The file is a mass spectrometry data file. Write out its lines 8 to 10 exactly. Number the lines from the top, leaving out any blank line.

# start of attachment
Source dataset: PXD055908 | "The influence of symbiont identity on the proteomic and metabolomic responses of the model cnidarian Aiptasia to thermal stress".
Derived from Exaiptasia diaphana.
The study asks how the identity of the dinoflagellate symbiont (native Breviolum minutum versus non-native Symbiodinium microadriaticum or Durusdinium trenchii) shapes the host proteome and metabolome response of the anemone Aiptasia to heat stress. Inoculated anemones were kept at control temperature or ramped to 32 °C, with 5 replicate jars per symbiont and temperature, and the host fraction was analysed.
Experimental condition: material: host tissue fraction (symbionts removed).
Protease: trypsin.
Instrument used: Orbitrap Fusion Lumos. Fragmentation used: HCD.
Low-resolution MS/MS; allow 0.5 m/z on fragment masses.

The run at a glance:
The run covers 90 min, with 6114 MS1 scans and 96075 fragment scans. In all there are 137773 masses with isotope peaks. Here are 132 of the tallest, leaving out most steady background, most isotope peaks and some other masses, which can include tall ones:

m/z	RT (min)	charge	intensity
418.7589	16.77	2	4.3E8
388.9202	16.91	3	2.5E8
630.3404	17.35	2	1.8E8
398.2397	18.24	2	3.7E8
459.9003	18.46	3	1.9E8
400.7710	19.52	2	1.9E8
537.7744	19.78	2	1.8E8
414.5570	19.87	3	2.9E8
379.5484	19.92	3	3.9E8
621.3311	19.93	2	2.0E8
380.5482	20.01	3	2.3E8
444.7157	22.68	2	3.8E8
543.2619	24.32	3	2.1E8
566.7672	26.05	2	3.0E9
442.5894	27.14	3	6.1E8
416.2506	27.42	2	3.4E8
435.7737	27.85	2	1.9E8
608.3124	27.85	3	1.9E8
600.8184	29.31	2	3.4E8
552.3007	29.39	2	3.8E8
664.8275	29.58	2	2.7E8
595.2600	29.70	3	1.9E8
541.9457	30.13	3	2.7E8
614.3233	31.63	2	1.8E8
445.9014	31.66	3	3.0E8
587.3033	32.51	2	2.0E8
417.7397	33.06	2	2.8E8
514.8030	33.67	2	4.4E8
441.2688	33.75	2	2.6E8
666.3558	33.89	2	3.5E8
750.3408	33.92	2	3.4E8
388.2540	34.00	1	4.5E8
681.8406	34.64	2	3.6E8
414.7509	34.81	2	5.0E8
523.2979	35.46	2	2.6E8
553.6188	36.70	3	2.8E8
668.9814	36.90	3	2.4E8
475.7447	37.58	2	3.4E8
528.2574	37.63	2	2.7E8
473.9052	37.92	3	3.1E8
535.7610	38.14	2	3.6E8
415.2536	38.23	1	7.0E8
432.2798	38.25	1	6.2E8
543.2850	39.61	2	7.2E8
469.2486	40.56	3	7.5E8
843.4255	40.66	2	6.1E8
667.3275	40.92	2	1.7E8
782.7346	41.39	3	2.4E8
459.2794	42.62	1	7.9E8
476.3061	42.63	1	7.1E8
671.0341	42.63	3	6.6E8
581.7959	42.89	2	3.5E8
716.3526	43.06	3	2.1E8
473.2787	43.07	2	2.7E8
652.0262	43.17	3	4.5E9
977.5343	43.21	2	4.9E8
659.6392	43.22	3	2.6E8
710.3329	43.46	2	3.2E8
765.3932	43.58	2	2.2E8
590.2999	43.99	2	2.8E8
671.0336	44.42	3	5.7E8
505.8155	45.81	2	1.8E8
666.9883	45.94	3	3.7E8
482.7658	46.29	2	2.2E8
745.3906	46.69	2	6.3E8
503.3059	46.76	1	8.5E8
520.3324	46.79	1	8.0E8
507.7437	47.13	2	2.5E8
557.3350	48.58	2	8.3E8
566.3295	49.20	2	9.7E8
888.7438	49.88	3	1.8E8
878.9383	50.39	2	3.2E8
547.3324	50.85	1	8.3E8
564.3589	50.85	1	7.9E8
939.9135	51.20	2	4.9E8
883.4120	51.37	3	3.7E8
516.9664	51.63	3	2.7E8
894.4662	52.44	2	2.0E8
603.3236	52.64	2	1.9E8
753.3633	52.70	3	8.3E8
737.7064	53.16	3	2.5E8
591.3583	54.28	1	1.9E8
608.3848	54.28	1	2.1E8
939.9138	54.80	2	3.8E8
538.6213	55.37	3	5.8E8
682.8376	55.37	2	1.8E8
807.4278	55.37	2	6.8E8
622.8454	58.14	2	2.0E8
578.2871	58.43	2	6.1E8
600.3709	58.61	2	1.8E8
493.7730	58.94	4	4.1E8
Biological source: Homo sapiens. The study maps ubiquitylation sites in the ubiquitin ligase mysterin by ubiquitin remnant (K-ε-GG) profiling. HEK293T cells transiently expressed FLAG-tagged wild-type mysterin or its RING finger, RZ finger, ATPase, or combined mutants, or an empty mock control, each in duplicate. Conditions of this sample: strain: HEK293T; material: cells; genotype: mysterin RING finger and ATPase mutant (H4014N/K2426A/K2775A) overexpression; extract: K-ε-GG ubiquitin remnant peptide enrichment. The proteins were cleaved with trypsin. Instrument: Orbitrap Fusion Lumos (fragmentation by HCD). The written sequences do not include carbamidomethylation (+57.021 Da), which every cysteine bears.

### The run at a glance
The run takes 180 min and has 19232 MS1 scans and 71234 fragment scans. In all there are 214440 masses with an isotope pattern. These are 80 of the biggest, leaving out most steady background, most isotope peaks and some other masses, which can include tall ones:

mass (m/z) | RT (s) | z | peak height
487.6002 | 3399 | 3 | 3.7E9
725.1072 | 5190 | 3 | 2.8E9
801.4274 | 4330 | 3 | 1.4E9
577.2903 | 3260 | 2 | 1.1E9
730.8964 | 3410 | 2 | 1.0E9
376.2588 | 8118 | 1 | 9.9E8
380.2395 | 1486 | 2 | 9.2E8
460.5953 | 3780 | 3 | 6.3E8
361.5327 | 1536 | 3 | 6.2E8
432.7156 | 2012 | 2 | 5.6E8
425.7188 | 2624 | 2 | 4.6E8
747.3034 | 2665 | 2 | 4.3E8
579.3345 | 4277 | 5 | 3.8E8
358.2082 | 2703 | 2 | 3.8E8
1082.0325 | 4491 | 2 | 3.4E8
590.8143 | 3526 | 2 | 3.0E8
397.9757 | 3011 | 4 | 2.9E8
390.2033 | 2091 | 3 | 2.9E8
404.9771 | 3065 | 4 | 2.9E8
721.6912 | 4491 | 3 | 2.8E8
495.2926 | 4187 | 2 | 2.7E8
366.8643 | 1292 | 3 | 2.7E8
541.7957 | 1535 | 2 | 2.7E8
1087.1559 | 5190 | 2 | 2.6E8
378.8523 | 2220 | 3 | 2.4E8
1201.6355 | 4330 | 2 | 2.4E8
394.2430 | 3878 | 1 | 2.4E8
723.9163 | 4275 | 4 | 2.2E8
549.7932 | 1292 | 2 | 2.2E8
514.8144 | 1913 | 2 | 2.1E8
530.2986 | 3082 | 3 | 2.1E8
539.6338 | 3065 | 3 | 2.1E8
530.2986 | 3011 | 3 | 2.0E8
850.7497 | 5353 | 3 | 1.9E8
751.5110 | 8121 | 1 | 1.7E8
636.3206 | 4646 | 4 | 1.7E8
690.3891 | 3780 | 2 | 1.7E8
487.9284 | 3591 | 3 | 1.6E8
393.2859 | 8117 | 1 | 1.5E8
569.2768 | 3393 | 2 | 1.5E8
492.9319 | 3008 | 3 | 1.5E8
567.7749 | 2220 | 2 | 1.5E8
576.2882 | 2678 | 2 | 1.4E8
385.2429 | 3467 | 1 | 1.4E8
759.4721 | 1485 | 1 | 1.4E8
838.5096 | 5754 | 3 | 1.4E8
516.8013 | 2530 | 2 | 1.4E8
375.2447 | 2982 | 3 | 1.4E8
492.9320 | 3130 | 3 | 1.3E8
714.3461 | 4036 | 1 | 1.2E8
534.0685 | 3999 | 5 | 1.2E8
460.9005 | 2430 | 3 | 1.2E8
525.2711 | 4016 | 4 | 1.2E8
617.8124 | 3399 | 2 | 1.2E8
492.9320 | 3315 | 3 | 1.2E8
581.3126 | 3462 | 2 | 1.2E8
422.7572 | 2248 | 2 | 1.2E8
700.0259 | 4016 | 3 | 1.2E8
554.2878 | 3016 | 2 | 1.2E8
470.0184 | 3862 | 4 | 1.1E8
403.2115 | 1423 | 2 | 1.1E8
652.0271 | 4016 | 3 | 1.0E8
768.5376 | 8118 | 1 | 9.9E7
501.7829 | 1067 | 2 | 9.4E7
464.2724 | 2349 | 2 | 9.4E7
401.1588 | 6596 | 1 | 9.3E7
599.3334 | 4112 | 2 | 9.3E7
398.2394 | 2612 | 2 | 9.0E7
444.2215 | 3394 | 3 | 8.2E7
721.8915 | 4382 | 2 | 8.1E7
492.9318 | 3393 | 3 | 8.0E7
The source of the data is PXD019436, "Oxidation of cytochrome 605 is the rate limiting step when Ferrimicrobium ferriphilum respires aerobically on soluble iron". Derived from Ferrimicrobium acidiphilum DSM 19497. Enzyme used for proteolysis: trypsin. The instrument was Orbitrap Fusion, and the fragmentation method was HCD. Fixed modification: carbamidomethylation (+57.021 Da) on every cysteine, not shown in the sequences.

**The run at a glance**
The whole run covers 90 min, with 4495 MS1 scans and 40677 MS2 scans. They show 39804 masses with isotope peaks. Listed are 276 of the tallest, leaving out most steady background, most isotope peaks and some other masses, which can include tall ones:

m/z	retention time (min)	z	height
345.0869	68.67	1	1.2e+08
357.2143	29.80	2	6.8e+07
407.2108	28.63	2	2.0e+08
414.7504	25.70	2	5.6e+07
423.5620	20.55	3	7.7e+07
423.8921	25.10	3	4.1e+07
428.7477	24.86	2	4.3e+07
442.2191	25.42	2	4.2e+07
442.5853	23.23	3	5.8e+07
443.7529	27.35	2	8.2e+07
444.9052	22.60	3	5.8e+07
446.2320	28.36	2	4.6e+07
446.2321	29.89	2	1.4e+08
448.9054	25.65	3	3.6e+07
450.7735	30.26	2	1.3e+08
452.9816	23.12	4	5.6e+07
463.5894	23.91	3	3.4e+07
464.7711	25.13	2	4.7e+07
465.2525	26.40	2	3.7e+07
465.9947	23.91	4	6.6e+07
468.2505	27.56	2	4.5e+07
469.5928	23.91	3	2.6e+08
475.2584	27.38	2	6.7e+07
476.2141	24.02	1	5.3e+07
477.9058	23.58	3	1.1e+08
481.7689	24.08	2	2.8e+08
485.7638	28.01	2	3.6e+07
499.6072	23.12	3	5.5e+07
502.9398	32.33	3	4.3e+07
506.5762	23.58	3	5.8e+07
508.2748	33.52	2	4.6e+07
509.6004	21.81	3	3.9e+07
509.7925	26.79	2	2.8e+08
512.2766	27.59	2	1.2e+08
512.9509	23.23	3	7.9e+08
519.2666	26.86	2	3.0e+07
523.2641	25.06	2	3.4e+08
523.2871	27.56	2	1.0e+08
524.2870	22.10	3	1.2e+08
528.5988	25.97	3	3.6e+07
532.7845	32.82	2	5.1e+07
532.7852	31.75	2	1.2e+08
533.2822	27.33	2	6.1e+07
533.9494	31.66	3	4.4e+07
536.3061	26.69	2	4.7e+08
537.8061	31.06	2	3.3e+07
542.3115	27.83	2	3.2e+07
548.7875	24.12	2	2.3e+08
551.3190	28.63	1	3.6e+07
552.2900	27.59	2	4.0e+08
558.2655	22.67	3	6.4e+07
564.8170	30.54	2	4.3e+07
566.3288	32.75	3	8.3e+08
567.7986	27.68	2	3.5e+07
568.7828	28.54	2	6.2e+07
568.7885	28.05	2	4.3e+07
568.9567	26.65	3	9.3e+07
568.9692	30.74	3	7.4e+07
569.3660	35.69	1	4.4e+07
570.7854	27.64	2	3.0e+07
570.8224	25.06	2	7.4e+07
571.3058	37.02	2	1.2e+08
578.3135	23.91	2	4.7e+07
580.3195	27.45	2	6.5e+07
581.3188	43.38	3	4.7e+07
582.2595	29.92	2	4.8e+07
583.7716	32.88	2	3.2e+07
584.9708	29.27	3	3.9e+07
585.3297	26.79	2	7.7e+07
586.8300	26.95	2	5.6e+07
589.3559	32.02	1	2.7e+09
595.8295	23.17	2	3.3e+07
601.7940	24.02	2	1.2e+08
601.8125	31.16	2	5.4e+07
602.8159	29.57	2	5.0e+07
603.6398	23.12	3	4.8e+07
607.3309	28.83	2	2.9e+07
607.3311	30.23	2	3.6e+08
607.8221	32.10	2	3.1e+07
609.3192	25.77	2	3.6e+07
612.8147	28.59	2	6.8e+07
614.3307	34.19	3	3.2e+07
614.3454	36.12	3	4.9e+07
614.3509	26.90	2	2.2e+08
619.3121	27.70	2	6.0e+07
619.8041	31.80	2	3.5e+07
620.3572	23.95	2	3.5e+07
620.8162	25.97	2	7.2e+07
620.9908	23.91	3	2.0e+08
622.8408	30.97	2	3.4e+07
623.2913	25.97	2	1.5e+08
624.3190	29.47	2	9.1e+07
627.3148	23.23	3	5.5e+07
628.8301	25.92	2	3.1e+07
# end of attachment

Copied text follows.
The run at a glance:
The run covers 90 min, with 6114 MS1 scans and 96075 fragment scans. In all there are 137773 masses with isotope peaks. Here are 132 of the tallest, leaving out most steady background, most isotope peaks and some other masses, which can include tall ones:

m/z	RT (min)	charge	intensity